By KIMBERLEY HAAS
Leaders in lending are talking about the possible ramifications of the legal actions being taken against the National Association of Realtors, including the president and CEO of United Wholesale Mortgage.
In October, a Missouri jury ordered the association and some of the nation’s biggest real estate brokerages to pay almost $1.8 billion in damages after they found that commissions were artificially inflated to pay agents. Fresh off winning the verdict, attorneys for the plaintiffs filed a new lawsuit that seeks class-action status covering anyone in the country who sold a home in the last five years.
NAR’s President Tracy Kasper said in a statement that they will appeal the liability finding, and in the interim, will ask the court to reduce the damages awarded by the jury.
Mat Ishbia, president and CEO of UWM, said in his December “3Points With Mat Ishbia” video that this verdict could set a national precedent, with some experts estimating that it could slash real estate commissions by up to 30%.
Ishbia said mortgage professionals have been through commission cuts before and in the long run, it was good for consumers.
“Same thing will happen for real estate professionals – if things get modified, they are going to adjust because you know why? Real estate agents add a lot of value, a lot of value to mortgage professionals but more importantly, a lot of value to consumers,” Ishbia said.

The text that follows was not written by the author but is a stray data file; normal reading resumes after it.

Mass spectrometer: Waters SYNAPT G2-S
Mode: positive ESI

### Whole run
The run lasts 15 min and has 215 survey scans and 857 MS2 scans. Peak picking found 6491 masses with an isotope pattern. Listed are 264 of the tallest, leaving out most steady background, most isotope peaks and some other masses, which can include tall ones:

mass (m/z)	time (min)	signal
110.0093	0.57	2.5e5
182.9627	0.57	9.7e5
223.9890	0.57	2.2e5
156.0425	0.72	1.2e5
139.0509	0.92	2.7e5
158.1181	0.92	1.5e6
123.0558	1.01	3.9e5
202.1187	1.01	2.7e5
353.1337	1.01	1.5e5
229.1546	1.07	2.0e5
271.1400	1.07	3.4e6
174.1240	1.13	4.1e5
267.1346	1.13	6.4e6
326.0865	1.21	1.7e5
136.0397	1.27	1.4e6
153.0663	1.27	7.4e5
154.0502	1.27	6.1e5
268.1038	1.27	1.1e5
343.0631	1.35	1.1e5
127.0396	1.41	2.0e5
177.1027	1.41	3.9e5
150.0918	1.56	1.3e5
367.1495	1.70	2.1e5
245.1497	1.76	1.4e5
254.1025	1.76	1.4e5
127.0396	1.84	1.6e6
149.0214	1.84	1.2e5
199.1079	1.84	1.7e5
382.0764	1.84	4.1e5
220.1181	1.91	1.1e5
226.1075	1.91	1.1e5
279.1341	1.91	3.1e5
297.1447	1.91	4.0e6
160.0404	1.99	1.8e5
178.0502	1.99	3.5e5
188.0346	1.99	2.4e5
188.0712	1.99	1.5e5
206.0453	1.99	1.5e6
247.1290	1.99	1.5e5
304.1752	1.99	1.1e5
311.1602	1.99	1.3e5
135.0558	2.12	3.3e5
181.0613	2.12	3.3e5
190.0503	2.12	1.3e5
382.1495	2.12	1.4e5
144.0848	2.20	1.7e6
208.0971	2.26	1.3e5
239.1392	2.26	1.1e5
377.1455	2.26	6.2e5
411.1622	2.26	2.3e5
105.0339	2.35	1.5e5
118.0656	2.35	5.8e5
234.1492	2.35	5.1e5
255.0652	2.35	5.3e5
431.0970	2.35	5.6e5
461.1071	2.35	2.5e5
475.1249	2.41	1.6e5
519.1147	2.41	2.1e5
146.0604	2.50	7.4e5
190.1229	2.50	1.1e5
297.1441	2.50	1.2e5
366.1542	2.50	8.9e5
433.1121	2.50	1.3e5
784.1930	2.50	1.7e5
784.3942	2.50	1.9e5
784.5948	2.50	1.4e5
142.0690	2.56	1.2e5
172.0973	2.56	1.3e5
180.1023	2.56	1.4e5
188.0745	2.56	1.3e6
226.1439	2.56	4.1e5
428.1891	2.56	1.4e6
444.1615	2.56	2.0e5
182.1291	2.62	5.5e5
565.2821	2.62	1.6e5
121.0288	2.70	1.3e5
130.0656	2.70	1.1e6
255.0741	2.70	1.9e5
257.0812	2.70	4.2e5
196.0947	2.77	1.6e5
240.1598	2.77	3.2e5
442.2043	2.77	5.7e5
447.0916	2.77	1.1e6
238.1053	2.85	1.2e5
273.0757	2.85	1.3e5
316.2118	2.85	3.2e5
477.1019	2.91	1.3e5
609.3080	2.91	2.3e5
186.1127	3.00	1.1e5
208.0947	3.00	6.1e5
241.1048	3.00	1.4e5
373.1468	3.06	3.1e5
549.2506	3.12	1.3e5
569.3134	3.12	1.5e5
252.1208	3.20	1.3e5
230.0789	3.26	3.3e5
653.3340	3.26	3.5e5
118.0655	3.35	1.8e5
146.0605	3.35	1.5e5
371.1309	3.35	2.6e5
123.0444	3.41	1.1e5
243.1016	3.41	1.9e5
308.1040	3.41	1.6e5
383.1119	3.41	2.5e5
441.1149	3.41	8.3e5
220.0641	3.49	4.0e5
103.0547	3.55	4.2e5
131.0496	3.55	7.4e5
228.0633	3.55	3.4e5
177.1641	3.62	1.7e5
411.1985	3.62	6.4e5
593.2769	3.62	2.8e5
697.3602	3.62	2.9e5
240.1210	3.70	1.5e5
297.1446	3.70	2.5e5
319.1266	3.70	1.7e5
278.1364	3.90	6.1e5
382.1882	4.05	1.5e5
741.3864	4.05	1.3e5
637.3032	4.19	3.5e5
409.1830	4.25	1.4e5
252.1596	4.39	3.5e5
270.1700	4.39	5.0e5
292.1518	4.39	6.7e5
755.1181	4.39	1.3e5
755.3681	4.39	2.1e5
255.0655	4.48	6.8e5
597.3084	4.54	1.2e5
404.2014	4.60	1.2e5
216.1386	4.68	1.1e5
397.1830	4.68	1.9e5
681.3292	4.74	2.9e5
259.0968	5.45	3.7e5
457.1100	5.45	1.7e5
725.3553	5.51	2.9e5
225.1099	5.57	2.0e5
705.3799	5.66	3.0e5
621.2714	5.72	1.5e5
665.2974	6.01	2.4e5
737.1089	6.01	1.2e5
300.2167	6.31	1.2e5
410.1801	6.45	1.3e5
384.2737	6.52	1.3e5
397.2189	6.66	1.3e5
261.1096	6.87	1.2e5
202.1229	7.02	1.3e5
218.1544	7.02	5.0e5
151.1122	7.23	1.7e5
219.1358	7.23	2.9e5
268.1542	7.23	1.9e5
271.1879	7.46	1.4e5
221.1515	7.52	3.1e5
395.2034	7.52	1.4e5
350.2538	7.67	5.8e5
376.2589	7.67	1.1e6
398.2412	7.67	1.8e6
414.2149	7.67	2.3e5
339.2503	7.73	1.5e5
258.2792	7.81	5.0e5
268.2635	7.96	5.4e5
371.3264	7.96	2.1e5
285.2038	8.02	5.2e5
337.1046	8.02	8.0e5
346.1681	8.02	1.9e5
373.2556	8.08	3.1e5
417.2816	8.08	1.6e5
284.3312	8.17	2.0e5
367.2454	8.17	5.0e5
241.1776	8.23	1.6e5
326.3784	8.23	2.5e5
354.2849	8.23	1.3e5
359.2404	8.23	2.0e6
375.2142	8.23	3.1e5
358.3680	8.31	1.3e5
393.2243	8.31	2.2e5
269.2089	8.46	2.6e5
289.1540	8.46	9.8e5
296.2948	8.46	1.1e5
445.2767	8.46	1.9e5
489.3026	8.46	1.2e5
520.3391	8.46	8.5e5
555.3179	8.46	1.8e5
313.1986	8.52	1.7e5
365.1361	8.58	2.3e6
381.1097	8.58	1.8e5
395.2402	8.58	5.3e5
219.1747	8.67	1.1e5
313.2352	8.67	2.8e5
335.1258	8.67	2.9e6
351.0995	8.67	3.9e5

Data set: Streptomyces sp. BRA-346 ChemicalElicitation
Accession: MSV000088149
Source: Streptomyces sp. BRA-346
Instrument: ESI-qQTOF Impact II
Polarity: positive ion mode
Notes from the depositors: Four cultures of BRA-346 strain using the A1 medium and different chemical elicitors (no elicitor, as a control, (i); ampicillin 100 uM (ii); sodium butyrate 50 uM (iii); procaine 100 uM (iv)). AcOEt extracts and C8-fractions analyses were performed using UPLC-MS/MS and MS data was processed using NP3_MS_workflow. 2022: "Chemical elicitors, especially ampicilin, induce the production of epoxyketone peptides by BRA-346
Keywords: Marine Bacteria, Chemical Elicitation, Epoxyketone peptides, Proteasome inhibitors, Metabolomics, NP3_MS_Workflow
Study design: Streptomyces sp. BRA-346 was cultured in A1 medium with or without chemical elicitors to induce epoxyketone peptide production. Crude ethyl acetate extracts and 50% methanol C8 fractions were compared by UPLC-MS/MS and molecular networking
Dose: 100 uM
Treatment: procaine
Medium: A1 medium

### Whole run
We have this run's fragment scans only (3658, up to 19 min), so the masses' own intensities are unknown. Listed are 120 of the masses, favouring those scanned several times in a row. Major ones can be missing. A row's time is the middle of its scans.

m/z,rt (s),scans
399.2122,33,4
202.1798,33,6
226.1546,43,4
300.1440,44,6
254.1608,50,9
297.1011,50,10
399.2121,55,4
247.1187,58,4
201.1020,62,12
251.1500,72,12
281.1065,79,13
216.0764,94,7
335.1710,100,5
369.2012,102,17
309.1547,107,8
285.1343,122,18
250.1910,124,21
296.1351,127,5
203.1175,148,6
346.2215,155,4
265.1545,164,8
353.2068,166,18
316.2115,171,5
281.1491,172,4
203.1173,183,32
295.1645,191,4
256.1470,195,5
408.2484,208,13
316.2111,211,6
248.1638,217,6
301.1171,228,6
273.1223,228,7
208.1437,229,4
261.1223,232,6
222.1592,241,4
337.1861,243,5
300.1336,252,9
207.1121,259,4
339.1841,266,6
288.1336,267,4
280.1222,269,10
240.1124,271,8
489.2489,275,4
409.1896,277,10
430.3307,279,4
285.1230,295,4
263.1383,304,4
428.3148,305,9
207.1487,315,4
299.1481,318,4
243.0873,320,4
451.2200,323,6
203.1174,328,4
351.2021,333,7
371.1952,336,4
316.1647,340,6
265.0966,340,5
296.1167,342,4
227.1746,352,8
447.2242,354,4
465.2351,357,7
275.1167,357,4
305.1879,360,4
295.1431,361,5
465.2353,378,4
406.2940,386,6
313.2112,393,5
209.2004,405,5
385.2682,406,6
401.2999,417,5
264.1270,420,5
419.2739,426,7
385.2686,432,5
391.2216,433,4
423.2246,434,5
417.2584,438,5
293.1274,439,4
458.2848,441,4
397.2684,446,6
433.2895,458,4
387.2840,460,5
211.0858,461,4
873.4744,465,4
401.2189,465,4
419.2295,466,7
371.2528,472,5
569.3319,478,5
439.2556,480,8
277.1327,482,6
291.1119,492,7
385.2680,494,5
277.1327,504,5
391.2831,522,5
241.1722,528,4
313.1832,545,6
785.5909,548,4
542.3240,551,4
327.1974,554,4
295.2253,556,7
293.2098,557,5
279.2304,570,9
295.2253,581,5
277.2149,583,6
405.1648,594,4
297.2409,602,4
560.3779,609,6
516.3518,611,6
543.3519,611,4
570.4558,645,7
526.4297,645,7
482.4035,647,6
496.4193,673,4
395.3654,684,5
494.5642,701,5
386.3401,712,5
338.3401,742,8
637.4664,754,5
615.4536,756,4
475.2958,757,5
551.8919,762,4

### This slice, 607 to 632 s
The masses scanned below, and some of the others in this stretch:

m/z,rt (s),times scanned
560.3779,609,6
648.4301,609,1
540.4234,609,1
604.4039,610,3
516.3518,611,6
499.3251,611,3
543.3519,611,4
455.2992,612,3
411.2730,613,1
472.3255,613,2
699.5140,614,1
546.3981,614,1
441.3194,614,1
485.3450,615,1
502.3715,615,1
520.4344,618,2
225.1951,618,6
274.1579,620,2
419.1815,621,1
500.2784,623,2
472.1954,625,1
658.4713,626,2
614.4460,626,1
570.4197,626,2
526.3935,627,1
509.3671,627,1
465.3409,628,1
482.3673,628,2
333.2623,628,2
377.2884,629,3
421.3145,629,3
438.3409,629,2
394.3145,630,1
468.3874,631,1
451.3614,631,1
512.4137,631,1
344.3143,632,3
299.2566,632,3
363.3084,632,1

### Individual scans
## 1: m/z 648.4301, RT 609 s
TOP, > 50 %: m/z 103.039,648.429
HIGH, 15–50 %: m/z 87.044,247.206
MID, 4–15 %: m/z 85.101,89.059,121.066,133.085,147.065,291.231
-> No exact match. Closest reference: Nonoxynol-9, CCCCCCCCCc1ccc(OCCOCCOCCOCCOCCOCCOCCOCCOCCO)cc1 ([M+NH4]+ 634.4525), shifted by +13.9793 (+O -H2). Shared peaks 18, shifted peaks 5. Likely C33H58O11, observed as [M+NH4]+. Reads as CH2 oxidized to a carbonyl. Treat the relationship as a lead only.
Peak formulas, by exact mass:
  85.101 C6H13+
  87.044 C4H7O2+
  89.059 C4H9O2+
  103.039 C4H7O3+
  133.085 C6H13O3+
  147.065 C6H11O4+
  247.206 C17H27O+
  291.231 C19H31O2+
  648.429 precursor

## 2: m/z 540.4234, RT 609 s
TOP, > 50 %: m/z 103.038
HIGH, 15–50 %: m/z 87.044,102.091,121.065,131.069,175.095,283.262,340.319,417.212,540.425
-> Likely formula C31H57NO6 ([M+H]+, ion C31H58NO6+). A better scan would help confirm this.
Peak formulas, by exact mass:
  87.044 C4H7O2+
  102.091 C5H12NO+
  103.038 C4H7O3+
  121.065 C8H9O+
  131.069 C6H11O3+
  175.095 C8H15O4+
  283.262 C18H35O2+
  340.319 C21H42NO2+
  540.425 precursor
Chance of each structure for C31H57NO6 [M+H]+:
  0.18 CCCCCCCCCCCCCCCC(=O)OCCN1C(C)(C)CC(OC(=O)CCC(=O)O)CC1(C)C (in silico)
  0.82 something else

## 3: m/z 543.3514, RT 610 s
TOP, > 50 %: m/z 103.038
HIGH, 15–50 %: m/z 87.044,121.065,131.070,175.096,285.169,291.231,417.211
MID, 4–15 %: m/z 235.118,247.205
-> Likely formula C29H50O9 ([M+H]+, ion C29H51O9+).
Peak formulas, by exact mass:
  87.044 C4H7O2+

Ishbia said people will still pay for the expert advice of real estate professionals, even if the jury verdict forces changes within the industry.
“And so we’re excited to see what changes happen, but we’re not only excited about change. We know that change creates opportunity and opportunity for real estate agents, mortgage professionals, all this continues to serve consumers the best possible way,” Ishbia said.
“So if this change does come through, we know real estate agents are resilient and will do great things, just like mortgage professionals do. And we’ll do it together as a team and continue to help consumers going forward.”
The lawsuits aren’t the only legal problems NAR is facing. On Friday, lawyers for the U.S. Department of Justice and the association faced off in court to argue over the federal government’s decision to close, and then re-open, an antitrust investigation into the fees paid when homes are bought and sold.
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